I found out I was pregnant with my first child in September of 2002. My pregnancy progressed very well, and by December, my husband and I discovered we were having a girl. Because I am diabetic, I had to have frequent ultrasounds throughout the pregnancy. In January, I was seeing the doctor once every two weeks to have level II ultrasounds. It was during one of these level II ultrasounds that the doctor saw something in Alex's lungs. He couldn't distinguish exactly what it was. He explained it could be Cystic Adematoid Malformation, which is basically cysts inside the lung tissue, or it could be left-sided diaphragmatic hernia and the bubbles he was seeing were from her colon being in her chest cavity. He said she was doing great, and breathing wonderfully, so there was nothing to be too worried about, and he would know more as she continued to grow. He explained that I should start bi-weekly non-stress tests and weekly ultrasounds. I had a meeting with the doctor, a neonatologist, and a perinatal nurse who explained that they were almost positive it was left-sided diaphragmatic hernia and that it wasn't necessarily common, but it wasn't life threatening. They said it would be much worse if she had right-sided diaphragmatic hernia. They explained how my birth plan would be, and stressed that Alexandria would be taken directly to the NICU and within 24 hours she would have a surgery to repair her diaphragm and then everything would be fine. They briefly mentioned ECMO, but they said they weren't going to go into details because Alex should never need ECMO. At 38 weeks, I had an amniocentesis to check her lung development. They said it was good, but not where they wanted it, so they did another amnio the following week. They said everything was great, her lung mass was normal and so they induced me on Tuesday, May 6th at 10 p.m. After several hours of pushing and finally using the suction, Alexandria Katelyn Job was born at 12:06 a.m. on Thursday, May 8, 2003. I was allowed to kiss her head and then she was whisked off to NICU. After getting some rest, my husband and I went to the NICU to see her and talk to the neonatologist. She showed us chest X-Rays and said "well, she definitely has diaphragmatic hernia, and it's a pretty severe case, as all of her abdominal organs have migrated into the chest cavity." She explained that they would wait three days to do surgery as infants usually respond best after a couple of days rather than doing a surgery within 24 hours of birth. At this time, as far as my husband and I knew, she had left-sided diaphragmatic hernia and a surgery would repair everything and within a month or two, she would come home. The following morning I was woken up by another neonatologist who came to explain that Alex had taken a turn for the worst during the evening and she had to be put on nitric oxide. He said they had to transport her to another hospital who had ECMO capabilities because she was probably going to need to be placed on ECMO. When we got to the other hospital, they did surgery right away to put her on ECMO. Then a neonatologist came out to tell us that Alex was stable, but her outlook was pretty much 50/50 at that point. He said we had to have been expecting this when we found out that she had right-sided diaphragmatic hernia. We explained that we were always told that she had left-sided diaphragmatic hernia, and that she would have a surgery and come home within a month or two. This was the first time we were hearing that not only was there a chance, there was a high possibility she would not survive. She was on ECMO for seven days. The second day she was on ECMO, her head swelled to three times the normal size, and they said it was due to the capillaries being opened up from the suction she had during birth. They said there was no bleeding on her brain, and it was just cosmetic, it wasn't hurting her. My husband and I were there everyday all day and we made the two hour drive home to sleep for 2 or 3 hours when the NICU was closed for the doctors to make their rounds. After seven days, she was able to be taken off of ECMO and the following day she had surgery to repair the diaphragm. The surgery took 4 hours, and when the surgeon came out to speak to us, she was smiling and very confident. She said Alex had about two thirds of her diaphragm missing, and they did not know this until they opened her up, but they used a Gortex patch, and successfully moved all of her organs back into her abdomen. She explained that they had to remove her appendix, but she would be fine without it. She said that Alex had enough lung mass that she should do wonderfully and that we were "out of the woods." My husband, our families, and I all went out to celebrate that night. I started asking the nurses when I would be able to hold her like the other moms in the NICU did with their babies. I still had never had the opportunity to even touch her, other than brief kisses. Every time my husband and I even talked to her, she would get excited and start moving around and making all of her monitors go off. Most of the time the nurses asked us to be quiet and not touch her, as she was very sensitive to stimulation of any kind. As hard as it was, for almost 3 weeks, we had very brief contact with Alex. Five days after her surgery, my brother and his girlfriend came to see her. As we were walking into the NICU, Alex was surrounded by doctors. The doctor on duty explained that her pulmonary hypertension was back, and she was not getting enough oxygen again. They had to put her back on nitric oxide, but she wasn't responding well. He told us that due to the swelling in her head, they could not put her back on ECMO. He told us she most likely wasn't going to make it. That night was the hardest night, because we believed the doctor 100% when they said we were out of the woods. We stayed by her bedside watching her monitors, and she stayed stable, but at low oxygenation levels all night long. In the morning, her doctor explained that although she was not doing too well, there were things they could try and not to give up hope yet. She remained the same throughout that day. Her doctor told us to go to a hotel and get some rest around midnight that night. He said he would not hesitate to call if something went wrong. We got a call shortly after 5 a.m. Both my husband and I knew it could not be good news at that hour. We rushed over to the hospital and the doctor explained that Alex's kidneys and liver had stopped functioning and she was in renal failure. They said she still had about twelve to fourteen hours until the poison in her blood stream would stop her heart, so we had time to spend with her. I asked about finally holding her, and they said we could hold her with the machines on, or we could make a decision to turn off the life support and spend the last few minutes with her, holding her. She fought too hard for us, so the decision was not hard. We could no longer allow her to suffer for us, so we signed the DNR and had the life support removed. We sat and rocked her and held her for the first time as she was dying. On Sunday, May 25, 2003, our little angel passed away. We are so grateful for the time we had with her, and now she is finally free of pain.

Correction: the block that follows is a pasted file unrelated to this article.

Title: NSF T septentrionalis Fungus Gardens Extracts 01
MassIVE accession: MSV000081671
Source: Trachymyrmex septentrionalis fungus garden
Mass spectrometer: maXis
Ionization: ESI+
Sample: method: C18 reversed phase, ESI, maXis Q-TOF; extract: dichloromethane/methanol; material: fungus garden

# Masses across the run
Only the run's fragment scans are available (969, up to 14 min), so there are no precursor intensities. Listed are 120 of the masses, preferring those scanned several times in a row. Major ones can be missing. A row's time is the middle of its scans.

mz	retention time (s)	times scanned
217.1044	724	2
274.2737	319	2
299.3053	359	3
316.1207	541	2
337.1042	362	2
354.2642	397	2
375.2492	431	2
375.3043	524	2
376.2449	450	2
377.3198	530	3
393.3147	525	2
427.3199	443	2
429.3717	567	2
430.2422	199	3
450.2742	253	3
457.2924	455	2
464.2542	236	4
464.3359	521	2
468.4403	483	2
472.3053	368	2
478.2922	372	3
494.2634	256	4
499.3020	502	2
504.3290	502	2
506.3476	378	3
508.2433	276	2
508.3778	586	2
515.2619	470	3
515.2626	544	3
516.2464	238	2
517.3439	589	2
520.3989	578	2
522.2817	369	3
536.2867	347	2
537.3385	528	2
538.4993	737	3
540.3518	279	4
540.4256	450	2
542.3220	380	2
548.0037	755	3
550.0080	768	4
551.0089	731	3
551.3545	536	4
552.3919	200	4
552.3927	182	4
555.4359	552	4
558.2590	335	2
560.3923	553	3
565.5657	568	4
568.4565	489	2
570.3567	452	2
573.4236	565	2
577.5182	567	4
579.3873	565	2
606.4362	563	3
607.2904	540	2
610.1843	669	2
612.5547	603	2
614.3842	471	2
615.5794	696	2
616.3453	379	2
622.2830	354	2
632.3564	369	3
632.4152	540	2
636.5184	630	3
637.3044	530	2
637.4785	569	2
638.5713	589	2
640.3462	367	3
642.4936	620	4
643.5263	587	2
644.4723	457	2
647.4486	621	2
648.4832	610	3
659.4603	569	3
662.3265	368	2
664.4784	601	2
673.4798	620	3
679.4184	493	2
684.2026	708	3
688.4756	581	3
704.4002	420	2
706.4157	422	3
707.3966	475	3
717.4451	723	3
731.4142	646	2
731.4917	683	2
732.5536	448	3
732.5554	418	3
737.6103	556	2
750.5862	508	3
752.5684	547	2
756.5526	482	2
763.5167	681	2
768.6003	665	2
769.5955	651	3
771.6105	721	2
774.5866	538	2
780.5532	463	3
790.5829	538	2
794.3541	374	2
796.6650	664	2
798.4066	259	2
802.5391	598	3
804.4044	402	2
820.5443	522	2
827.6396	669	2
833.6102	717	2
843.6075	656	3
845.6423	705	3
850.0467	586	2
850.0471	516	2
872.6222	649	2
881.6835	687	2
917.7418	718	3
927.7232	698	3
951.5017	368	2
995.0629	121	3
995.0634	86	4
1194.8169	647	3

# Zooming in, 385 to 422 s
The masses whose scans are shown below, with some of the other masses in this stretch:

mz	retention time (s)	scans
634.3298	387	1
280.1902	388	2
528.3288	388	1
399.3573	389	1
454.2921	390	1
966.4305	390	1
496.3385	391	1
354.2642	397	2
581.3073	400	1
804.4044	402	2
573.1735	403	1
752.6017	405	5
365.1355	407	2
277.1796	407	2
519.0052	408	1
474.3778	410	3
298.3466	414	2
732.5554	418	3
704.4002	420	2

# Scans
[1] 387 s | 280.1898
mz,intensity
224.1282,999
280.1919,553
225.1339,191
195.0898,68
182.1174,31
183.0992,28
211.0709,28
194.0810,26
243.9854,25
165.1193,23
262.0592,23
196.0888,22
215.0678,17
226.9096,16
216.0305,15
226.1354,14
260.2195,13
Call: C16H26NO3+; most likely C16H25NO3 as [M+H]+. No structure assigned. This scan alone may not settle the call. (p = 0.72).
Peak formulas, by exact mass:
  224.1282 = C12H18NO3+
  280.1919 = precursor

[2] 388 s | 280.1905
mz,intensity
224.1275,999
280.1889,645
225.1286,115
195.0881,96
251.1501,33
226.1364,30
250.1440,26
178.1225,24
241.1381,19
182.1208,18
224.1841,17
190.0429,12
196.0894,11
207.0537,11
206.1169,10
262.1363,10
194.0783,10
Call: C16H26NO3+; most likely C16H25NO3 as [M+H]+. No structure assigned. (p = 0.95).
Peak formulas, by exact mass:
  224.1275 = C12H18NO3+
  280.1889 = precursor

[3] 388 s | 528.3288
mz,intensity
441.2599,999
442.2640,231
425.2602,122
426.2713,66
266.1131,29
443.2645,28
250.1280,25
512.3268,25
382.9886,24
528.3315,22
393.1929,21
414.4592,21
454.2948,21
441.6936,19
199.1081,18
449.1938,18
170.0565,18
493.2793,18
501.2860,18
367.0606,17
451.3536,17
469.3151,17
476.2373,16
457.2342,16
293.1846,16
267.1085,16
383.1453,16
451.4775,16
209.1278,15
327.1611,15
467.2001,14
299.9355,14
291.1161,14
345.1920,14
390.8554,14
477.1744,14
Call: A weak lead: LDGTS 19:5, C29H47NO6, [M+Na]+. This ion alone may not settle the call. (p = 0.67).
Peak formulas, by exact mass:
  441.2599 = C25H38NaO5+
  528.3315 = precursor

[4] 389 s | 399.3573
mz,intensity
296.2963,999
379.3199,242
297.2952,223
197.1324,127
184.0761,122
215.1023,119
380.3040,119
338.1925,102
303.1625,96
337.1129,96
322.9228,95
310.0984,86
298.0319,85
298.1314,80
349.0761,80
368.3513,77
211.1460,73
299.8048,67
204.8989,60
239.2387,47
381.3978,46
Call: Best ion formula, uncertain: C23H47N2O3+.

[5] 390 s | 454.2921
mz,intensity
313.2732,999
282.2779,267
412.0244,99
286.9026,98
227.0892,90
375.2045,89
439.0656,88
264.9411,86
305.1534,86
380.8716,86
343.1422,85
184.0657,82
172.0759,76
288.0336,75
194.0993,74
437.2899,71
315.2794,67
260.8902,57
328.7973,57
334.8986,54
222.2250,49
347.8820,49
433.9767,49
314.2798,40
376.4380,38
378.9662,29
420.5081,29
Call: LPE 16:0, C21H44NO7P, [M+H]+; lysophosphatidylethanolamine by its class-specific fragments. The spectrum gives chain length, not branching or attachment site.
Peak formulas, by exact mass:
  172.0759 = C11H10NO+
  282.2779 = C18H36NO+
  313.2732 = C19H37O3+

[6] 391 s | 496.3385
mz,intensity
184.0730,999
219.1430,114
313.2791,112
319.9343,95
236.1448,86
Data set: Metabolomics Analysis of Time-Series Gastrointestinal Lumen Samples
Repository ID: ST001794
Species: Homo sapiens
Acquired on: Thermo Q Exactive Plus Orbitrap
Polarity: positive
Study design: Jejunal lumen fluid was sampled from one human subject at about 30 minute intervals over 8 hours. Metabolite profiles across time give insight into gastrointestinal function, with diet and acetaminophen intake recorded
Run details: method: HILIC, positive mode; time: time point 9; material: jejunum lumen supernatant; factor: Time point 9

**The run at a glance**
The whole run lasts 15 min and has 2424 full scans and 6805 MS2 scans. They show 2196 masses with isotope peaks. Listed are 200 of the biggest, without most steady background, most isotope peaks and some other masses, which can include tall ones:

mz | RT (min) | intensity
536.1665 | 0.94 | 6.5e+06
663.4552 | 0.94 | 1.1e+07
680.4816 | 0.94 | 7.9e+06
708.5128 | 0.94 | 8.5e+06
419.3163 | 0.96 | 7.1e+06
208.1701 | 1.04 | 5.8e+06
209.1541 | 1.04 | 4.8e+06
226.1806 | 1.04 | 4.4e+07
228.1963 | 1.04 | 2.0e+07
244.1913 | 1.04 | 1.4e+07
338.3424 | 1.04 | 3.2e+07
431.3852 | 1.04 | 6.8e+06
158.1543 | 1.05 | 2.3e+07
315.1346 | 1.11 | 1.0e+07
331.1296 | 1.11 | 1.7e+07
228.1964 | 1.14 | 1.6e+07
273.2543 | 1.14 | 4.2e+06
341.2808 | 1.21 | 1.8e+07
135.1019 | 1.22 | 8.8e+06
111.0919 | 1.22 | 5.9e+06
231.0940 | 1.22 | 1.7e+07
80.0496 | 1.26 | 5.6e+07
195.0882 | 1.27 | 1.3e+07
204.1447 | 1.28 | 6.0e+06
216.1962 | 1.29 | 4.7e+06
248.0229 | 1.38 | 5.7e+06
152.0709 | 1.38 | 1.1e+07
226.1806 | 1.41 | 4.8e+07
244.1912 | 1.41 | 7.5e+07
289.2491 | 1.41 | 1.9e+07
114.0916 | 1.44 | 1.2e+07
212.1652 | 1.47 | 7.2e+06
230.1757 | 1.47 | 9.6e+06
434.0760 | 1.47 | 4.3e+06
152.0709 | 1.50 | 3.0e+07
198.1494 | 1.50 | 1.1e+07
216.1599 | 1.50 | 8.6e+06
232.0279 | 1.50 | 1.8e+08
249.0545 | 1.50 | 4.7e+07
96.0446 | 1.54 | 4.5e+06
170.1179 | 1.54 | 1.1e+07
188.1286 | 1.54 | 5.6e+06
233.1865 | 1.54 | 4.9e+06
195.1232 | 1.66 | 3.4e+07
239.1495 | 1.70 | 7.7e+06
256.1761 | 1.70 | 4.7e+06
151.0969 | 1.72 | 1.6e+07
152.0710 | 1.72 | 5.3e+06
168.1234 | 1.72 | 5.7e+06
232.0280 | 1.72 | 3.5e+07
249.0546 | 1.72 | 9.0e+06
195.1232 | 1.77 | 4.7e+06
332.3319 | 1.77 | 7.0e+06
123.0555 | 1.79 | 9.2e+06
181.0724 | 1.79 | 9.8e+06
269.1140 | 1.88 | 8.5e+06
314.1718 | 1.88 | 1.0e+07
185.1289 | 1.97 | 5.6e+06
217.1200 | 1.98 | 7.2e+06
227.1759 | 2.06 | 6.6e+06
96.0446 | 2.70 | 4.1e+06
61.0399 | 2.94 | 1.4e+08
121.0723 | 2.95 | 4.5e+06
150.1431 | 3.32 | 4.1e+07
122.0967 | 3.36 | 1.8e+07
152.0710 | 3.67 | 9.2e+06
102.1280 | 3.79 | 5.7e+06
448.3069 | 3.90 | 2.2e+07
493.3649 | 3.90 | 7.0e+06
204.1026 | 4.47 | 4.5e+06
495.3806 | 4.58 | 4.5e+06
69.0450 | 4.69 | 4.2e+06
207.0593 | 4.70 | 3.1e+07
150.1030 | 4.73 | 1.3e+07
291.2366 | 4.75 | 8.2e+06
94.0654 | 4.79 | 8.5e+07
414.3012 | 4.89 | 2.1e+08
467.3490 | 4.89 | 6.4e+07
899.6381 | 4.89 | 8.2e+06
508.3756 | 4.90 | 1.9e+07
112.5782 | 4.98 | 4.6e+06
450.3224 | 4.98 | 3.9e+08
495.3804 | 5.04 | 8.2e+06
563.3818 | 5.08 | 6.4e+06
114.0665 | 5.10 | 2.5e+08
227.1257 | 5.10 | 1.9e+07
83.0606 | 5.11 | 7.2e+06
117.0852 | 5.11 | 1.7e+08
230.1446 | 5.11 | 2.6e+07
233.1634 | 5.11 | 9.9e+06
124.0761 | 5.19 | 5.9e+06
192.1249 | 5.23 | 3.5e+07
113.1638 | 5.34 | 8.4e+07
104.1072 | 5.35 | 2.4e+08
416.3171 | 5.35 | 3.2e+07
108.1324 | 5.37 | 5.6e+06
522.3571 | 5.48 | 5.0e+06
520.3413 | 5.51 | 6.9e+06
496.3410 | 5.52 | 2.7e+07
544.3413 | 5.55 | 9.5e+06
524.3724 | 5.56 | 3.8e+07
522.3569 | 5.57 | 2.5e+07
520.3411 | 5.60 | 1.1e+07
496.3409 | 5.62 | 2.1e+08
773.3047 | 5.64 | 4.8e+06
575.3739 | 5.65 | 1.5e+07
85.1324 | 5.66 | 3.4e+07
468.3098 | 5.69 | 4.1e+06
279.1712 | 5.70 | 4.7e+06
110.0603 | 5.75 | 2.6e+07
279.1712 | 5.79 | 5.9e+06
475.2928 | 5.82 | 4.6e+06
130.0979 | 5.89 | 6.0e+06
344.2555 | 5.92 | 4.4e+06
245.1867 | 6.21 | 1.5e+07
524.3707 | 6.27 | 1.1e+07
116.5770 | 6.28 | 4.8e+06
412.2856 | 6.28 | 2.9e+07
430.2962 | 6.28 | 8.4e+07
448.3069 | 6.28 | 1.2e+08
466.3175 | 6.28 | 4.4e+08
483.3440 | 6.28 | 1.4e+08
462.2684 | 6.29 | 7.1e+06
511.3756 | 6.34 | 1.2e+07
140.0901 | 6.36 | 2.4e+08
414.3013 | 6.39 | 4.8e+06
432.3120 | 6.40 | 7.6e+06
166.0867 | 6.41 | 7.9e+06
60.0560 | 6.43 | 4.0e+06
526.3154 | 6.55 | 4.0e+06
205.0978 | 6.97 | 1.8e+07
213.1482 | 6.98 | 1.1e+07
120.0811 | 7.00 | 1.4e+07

Alexandria's parents, Robert & Kimberly Job (Illinois)